“Michael, do you think cancer is a moral failing?

What kind of cancer?

Don’t play. You know what I mean. Do you think a woman who gets ovarian cancer is morally responsible for it?


Do you think a child born with spinal bifida or cerebral palsy or muscular dystrophy is at fault for their condition?

No, but –

Then why in heaven’s name are you responsible for your anxiety?

Because it’s a feeling, not a tumor.

Are you sure?

You think I have a tumor?

No, no, no, no, no, no. Not what I meant. A feeling is pride in your sister. A feeling is fear at the concert that makes you act. A feeling is embarrassment or shame. A feeling may or may not be true, but you still feel it.

And anxiety is a tumor on your feelings?

Feelings don’t try to kill you, even the painful ones. Anxiety is a feeling grown too large. A feeling grown aggressive and dangerous. You’re responsible for it’s consequences; you’re responsible for treating it. But Michael, you’re not responsible for causing it. You’re not morally at fault for it. No more than you would be for a tumor.

You realize I’m now going to obsess over having a tumor.”

I’m sorry. Ill-chosen words. But if you’re going to obsess about something, obsess about your obsession being a treatable disorder. Obsess about it not being a failure of something you’ve done or something you didn’t do or some intrinsic value as a person that you fail to have. Medication will address the anxiety, not get rid of it, but reduce it to a manageable level, maybe even the same level as other people so that – and here’s the key thing-we can talk about it.

My initial reaction to this chapter was that it was absolutely amazing and it made me cry. My second was to think that while it’s an awesome chapter, it derails the plot – all of a sudden all the action stops and we are just sitting in this office. Then I realized that this, Mikey’s battle with anxiety and OCD,is the plot. I kept thinking that at some point our heroes would join the indie kids in their fight because I was still thinking of this book as one which is ultimately about the indie kids’ story. But it it’s actually  about surviving and thriving in a mundane life, and getting help for the things that require help, and supporting your friends and family and letting them support you. This therapist visit is like the climactic battle in a war movie, and Mikey wins, not because he is magically cured but because he figures out that it’s OK for him to deal with his anxiety as an on-going medical issue. By the way, the question of a magical cure does come up, but that’s something I won’t spoil.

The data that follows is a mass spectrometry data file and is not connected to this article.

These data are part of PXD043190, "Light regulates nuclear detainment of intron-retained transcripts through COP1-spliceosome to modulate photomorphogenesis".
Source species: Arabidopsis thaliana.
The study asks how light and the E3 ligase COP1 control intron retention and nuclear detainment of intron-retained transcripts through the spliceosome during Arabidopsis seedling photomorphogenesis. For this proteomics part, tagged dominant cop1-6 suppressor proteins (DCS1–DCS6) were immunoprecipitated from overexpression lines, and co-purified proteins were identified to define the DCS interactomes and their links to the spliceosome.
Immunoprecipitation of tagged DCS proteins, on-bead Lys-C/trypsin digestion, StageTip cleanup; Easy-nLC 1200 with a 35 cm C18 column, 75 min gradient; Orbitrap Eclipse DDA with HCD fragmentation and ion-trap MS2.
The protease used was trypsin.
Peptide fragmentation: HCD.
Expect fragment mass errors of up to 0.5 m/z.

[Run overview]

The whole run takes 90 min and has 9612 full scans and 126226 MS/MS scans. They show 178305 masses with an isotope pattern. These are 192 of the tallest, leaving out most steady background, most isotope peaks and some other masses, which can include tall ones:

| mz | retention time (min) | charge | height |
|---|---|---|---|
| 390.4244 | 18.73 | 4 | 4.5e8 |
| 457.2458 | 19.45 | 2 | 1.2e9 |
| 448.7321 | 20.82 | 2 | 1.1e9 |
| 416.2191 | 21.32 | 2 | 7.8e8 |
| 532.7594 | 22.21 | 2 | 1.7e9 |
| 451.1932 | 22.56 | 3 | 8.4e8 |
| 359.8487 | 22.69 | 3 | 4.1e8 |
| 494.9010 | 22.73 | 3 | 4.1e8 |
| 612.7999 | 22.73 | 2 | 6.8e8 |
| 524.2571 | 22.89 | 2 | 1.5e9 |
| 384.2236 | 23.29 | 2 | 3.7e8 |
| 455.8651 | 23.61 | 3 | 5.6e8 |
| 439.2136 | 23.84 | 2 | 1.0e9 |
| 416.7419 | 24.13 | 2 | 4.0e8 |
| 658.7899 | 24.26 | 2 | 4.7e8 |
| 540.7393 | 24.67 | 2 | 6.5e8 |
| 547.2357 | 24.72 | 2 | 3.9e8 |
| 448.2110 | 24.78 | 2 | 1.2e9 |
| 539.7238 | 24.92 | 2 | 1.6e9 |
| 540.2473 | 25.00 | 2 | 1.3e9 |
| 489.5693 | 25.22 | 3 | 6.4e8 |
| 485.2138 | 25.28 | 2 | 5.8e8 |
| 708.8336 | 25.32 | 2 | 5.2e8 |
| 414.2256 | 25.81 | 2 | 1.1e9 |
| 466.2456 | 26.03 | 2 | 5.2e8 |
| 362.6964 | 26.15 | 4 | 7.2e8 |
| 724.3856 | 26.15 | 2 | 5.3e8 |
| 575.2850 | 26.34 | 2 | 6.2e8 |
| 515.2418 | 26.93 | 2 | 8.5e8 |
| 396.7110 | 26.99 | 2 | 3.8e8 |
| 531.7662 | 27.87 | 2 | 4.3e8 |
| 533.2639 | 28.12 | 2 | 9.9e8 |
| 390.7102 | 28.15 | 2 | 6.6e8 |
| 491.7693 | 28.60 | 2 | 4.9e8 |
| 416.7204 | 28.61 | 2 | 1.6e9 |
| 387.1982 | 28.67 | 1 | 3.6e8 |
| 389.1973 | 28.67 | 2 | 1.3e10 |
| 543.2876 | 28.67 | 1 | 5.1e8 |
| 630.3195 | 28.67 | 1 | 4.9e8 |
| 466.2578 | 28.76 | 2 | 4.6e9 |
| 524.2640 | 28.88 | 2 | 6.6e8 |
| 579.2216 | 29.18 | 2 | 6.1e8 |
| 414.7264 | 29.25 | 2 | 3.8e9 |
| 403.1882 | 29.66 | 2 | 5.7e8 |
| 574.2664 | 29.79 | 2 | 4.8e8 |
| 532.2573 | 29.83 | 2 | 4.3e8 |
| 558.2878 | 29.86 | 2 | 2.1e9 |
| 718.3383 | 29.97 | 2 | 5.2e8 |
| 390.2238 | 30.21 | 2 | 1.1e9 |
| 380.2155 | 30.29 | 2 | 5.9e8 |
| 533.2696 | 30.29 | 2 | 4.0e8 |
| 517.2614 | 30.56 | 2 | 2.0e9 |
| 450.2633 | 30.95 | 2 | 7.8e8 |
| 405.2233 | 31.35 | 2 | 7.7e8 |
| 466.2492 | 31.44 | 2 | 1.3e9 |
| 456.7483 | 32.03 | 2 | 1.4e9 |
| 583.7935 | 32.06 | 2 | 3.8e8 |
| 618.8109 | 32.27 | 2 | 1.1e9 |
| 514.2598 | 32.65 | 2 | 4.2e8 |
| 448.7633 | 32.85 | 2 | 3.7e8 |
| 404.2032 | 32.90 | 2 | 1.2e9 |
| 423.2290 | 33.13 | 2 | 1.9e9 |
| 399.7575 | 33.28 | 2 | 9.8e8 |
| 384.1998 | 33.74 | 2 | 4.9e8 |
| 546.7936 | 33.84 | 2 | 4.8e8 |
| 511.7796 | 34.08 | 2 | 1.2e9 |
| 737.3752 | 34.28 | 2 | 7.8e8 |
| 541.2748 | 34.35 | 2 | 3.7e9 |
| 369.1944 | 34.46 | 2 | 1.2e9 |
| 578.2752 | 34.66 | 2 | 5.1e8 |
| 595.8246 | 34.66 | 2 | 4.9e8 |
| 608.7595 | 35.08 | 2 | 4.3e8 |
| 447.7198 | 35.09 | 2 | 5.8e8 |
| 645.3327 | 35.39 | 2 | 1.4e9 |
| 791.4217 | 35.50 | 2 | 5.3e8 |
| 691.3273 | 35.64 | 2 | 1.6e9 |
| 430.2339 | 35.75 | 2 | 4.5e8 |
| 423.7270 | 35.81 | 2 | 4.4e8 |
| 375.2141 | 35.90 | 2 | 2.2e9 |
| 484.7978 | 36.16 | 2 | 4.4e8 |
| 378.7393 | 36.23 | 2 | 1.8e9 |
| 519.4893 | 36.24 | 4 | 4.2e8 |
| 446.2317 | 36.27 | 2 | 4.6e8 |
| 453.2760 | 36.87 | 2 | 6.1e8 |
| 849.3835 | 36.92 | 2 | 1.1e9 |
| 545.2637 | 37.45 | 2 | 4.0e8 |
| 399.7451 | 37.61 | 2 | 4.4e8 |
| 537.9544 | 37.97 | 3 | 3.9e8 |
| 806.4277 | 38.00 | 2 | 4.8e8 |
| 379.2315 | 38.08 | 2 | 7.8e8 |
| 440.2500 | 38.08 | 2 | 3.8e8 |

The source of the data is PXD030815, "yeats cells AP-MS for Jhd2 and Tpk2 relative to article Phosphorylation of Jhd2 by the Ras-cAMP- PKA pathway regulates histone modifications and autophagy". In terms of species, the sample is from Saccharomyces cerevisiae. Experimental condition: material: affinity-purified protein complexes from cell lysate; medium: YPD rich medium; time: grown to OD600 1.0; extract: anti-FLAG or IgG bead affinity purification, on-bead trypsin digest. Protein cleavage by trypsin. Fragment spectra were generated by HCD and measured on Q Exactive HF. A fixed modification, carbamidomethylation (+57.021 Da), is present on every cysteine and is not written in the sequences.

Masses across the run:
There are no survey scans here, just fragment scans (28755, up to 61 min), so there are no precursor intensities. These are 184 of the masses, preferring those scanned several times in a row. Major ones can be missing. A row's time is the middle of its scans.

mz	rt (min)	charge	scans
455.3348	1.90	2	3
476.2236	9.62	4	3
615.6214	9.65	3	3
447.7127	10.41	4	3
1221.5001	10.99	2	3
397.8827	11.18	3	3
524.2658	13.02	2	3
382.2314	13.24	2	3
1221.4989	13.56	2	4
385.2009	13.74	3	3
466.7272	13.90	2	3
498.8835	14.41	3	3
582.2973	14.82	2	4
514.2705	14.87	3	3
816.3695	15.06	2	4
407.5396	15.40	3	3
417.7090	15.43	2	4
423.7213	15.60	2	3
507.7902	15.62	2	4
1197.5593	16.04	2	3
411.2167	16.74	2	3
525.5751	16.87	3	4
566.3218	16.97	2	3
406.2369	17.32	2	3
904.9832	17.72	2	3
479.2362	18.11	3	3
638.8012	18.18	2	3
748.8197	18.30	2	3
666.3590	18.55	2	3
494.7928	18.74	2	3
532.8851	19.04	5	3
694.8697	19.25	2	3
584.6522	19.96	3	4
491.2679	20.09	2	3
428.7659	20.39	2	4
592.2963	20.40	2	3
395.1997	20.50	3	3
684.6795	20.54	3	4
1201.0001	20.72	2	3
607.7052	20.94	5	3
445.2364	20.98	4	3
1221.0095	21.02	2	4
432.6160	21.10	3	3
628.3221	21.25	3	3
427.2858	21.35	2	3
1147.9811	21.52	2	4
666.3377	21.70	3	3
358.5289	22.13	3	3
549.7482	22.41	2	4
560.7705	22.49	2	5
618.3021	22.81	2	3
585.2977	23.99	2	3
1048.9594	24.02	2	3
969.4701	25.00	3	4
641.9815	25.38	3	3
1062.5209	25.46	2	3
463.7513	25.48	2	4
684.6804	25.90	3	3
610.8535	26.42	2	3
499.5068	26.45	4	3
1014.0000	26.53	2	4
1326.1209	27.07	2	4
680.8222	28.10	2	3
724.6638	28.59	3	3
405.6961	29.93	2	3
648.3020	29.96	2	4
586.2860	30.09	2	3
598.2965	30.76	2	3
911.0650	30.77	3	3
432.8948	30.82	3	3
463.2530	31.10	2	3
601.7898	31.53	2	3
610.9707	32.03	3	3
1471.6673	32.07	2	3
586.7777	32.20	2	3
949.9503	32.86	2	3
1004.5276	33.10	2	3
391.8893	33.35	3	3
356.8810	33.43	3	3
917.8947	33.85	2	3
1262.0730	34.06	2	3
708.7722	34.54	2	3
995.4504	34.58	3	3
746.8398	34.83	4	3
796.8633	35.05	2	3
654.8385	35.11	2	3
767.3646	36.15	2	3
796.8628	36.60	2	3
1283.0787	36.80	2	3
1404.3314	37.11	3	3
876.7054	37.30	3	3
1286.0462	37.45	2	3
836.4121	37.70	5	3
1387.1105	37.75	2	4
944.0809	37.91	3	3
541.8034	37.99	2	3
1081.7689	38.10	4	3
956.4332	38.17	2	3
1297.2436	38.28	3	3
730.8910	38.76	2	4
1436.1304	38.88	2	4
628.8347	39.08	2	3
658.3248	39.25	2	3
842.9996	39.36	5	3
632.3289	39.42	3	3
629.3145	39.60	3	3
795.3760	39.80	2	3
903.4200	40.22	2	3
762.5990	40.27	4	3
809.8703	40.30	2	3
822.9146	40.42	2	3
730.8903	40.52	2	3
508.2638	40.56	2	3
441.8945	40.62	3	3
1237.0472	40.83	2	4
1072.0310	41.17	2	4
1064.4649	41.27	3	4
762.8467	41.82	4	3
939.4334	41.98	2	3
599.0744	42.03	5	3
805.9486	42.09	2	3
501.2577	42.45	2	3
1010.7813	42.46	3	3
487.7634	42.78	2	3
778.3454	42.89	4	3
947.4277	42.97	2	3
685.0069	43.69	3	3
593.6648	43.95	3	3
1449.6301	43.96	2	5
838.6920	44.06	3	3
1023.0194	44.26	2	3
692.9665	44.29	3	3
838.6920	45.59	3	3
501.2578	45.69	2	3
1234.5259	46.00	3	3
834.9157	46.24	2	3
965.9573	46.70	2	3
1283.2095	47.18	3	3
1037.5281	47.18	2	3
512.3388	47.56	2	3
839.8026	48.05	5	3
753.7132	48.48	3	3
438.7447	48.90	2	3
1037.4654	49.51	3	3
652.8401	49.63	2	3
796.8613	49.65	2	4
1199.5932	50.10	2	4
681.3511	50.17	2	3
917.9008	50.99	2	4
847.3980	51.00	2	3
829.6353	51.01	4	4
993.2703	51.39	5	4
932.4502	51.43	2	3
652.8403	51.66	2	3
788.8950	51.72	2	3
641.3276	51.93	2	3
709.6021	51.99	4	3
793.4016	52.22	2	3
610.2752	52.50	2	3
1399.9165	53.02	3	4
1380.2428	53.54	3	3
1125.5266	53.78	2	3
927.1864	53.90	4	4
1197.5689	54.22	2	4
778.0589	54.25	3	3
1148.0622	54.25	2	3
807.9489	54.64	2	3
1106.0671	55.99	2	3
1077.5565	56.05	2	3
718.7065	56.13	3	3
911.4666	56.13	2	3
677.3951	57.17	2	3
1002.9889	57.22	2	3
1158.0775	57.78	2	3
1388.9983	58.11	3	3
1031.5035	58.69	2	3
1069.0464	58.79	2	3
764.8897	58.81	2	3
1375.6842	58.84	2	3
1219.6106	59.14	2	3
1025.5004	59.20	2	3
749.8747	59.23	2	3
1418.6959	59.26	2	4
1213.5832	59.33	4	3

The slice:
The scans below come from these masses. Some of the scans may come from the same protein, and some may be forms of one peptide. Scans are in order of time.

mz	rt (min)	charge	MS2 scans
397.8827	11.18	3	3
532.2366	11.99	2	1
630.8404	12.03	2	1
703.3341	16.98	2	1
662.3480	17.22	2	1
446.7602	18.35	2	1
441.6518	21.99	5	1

At first this book reminded me of Rainbow Rowell’s Carry Onbecause it’s another book that deconstructs the “Chosen One” trope. However, in Rowell’s book, Simon actually is the chosen one, and all the characters are active participants in a massive drama. It also reminded me of an episode of Buffy the Vampire Slayer, “The Zeppo,” which follows a night in the life of Xander. Xander is the only one of Buffy’s friends (“The Scoobies”) who lacks a specific power, skill, or role, and he’s left out of that apocalypse of the week (they send him to get donuts). However, in that episode, Xander has his own action battle to conduct, and he saves the day in an unrecognized but still actively heroic way.

In this book, our heroes never get very caught up in the indie kids’ crisis except during some very scary moments where they are caught in the crossfire. It’s simply not about being heroic in that sense. Instead, it’s about the fact that,

Sometimes there are problems bigger than this week’s end of the world and sometimes you just have to find the extraordinary in your ordinary life.

This is a truly remarkable book. I loved the characters and their relationships. I loved the unexpected yet completely realistic outcome of Mikey’s crush on Henna. I loved the tension between the teens and the adults. Of course, I adored the way the book talks about anxiety. But I have a confession – I totally want to read the indie kid version now, even though I know how it ends.

Buy it here:


Kindle Edition:

Also see: A Monster Calls by Patrick Ness